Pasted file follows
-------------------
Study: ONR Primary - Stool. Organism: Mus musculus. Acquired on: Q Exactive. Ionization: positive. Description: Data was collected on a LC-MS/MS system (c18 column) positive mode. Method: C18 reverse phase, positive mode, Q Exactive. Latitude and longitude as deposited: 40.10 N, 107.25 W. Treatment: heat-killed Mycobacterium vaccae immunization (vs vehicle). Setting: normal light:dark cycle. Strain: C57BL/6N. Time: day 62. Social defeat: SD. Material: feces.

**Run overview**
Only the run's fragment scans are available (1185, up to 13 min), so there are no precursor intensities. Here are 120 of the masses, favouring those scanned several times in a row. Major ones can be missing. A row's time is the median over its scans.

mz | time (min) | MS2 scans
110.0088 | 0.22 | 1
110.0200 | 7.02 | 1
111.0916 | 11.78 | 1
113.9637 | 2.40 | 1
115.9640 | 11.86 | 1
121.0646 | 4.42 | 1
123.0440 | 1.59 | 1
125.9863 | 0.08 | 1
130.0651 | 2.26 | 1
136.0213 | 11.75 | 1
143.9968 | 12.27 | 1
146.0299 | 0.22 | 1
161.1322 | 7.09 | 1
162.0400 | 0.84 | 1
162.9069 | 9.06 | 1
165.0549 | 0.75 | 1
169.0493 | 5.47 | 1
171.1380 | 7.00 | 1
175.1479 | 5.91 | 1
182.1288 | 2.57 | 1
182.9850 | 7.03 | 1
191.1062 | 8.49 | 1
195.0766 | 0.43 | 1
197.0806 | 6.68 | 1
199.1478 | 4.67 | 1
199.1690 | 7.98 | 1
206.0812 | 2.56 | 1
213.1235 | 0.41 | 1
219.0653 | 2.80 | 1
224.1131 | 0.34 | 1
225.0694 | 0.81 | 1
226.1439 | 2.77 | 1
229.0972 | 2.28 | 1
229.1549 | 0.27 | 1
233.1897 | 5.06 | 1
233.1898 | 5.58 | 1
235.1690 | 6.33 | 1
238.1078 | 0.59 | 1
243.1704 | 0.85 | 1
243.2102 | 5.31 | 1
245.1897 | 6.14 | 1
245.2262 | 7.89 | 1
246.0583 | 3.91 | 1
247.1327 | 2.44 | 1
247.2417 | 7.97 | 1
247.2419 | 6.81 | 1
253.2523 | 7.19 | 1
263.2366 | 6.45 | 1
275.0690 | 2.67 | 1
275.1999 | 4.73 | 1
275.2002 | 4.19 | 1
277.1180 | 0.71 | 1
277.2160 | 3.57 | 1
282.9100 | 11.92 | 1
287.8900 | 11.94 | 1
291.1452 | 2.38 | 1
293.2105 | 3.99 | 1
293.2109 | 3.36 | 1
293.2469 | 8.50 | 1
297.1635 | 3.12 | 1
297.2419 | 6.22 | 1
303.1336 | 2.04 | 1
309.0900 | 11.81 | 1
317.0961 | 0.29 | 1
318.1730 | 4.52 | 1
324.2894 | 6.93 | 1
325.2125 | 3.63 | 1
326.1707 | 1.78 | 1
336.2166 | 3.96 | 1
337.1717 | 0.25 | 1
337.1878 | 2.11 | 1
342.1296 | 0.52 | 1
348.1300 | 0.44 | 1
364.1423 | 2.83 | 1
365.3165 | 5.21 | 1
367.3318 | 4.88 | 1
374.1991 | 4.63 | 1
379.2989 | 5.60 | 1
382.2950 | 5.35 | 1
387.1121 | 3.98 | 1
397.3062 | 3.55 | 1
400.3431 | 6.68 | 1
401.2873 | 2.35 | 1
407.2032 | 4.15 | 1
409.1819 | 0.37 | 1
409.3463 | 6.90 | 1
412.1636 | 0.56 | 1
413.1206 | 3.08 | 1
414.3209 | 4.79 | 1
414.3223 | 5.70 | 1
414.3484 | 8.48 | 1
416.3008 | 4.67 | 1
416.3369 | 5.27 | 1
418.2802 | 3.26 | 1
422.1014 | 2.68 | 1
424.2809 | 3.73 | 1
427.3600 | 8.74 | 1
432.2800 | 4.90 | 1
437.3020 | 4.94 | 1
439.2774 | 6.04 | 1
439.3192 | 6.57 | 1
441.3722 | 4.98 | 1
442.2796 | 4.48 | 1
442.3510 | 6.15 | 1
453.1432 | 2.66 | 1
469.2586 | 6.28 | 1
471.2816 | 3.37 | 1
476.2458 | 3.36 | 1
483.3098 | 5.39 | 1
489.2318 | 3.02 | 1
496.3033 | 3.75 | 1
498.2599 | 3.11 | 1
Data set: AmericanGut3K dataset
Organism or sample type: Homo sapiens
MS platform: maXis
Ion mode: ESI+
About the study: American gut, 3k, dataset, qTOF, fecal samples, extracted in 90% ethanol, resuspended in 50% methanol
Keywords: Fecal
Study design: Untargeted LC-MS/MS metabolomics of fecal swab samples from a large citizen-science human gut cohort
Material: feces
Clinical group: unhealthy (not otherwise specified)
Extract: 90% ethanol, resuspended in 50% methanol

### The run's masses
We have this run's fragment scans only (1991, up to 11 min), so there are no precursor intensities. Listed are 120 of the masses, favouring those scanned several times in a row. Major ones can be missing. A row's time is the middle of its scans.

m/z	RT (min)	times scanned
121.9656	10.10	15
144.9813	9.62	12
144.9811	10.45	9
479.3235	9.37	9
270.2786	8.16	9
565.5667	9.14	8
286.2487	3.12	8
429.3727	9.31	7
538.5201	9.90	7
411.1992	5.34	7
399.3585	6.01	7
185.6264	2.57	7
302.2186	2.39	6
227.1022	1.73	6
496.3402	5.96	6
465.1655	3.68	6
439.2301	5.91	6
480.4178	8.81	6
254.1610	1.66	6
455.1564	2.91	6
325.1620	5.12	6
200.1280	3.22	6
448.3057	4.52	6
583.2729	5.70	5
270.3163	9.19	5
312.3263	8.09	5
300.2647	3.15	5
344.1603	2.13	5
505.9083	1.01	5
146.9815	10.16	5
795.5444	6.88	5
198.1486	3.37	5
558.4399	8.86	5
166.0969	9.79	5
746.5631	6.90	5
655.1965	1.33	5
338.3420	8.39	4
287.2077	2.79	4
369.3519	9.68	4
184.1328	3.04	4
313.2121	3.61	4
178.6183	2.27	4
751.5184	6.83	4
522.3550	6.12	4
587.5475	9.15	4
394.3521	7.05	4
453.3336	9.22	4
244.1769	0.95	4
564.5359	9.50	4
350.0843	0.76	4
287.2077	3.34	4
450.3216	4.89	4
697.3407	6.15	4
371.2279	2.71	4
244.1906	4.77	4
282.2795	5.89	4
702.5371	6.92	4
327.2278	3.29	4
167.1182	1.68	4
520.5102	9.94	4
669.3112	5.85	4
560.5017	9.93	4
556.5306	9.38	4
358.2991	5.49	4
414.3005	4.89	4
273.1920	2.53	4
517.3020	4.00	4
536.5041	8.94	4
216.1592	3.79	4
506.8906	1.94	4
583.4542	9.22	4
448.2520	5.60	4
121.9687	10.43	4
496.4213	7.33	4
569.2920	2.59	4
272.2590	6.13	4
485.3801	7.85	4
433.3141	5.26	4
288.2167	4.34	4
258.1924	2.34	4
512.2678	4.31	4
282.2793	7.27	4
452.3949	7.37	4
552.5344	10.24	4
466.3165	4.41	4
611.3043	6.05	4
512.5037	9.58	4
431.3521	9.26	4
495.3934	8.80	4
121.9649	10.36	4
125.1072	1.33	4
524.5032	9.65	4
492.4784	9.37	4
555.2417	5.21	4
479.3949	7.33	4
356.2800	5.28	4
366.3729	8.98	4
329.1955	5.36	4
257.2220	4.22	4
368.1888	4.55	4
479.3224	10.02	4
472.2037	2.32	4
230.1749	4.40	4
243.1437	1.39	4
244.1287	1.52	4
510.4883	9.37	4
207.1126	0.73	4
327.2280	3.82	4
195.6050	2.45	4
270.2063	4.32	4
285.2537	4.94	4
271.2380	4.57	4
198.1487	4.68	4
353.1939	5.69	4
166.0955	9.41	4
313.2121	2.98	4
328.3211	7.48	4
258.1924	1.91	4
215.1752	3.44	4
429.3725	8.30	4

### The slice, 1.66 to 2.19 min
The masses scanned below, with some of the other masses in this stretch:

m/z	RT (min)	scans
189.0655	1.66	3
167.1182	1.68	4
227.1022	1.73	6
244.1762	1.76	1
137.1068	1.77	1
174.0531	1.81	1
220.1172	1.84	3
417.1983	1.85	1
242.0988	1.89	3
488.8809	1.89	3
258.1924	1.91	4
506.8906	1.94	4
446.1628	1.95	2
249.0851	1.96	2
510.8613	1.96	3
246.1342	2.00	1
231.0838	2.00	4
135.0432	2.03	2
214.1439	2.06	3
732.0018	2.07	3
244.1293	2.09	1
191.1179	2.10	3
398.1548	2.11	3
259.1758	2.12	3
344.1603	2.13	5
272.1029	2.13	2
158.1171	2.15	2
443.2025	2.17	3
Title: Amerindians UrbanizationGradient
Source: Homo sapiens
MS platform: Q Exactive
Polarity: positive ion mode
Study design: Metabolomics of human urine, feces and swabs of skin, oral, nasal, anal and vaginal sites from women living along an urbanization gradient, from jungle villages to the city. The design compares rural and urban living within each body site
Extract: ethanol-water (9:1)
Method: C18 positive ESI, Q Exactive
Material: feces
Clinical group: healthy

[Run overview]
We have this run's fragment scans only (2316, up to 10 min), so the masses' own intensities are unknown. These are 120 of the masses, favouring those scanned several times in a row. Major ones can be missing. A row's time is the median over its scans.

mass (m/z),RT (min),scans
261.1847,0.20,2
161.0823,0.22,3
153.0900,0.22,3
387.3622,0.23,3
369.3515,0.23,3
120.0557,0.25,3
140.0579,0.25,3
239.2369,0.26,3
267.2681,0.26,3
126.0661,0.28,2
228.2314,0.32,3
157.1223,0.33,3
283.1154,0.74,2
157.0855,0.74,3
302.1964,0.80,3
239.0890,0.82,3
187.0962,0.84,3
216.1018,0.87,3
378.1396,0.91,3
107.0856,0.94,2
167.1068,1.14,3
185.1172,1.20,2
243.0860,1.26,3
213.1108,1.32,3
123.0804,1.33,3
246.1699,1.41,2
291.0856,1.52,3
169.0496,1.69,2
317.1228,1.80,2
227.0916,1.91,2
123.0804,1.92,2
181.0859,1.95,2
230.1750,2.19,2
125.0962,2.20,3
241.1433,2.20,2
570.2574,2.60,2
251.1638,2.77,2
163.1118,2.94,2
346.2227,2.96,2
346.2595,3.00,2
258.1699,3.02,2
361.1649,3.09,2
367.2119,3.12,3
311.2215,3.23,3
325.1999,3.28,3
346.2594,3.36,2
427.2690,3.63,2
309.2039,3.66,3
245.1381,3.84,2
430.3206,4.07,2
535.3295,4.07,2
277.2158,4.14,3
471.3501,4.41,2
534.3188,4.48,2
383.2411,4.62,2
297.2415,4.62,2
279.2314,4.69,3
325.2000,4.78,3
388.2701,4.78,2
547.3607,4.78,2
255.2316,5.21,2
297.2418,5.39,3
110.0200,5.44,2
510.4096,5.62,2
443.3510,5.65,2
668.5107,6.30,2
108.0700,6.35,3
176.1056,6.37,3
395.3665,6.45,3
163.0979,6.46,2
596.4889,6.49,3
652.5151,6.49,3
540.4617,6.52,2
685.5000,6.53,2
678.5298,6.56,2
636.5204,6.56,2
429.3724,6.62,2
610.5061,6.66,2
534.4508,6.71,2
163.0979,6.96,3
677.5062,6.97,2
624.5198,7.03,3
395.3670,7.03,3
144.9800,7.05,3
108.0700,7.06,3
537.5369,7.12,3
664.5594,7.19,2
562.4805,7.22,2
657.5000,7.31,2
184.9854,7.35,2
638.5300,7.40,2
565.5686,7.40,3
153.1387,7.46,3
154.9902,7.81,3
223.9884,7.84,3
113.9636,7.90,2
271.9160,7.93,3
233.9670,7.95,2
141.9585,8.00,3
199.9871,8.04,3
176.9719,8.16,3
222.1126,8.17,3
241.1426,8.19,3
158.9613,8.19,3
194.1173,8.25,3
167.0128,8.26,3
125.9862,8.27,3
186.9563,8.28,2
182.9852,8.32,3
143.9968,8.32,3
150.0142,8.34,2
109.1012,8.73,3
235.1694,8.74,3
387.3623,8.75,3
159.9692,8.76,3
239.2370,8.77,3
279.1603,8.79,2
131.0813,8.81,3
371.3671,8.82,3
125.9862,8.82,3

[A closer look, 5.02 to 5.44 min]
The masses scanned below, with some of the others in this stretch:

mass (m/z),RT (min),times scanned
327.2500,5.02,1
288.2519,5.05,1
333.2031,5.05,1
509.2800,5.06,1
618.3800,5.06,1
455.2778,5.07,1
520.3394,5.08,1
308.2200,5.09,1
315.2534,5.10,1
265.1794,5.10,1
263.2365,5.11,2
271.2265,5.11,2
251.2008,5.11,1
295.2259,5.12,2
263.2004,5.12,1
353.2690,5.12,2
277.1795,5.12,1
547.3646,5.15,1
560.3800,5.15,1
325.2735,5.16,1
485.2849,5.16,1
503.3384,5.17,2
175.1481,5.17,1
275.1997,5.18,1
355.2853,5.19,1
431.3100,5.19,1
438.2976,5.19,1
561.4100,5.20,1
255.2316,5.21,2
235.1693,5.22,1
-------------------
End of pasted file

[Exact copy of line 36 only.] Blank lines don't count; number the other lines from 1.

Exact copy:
226.1439 | 2.77 | 1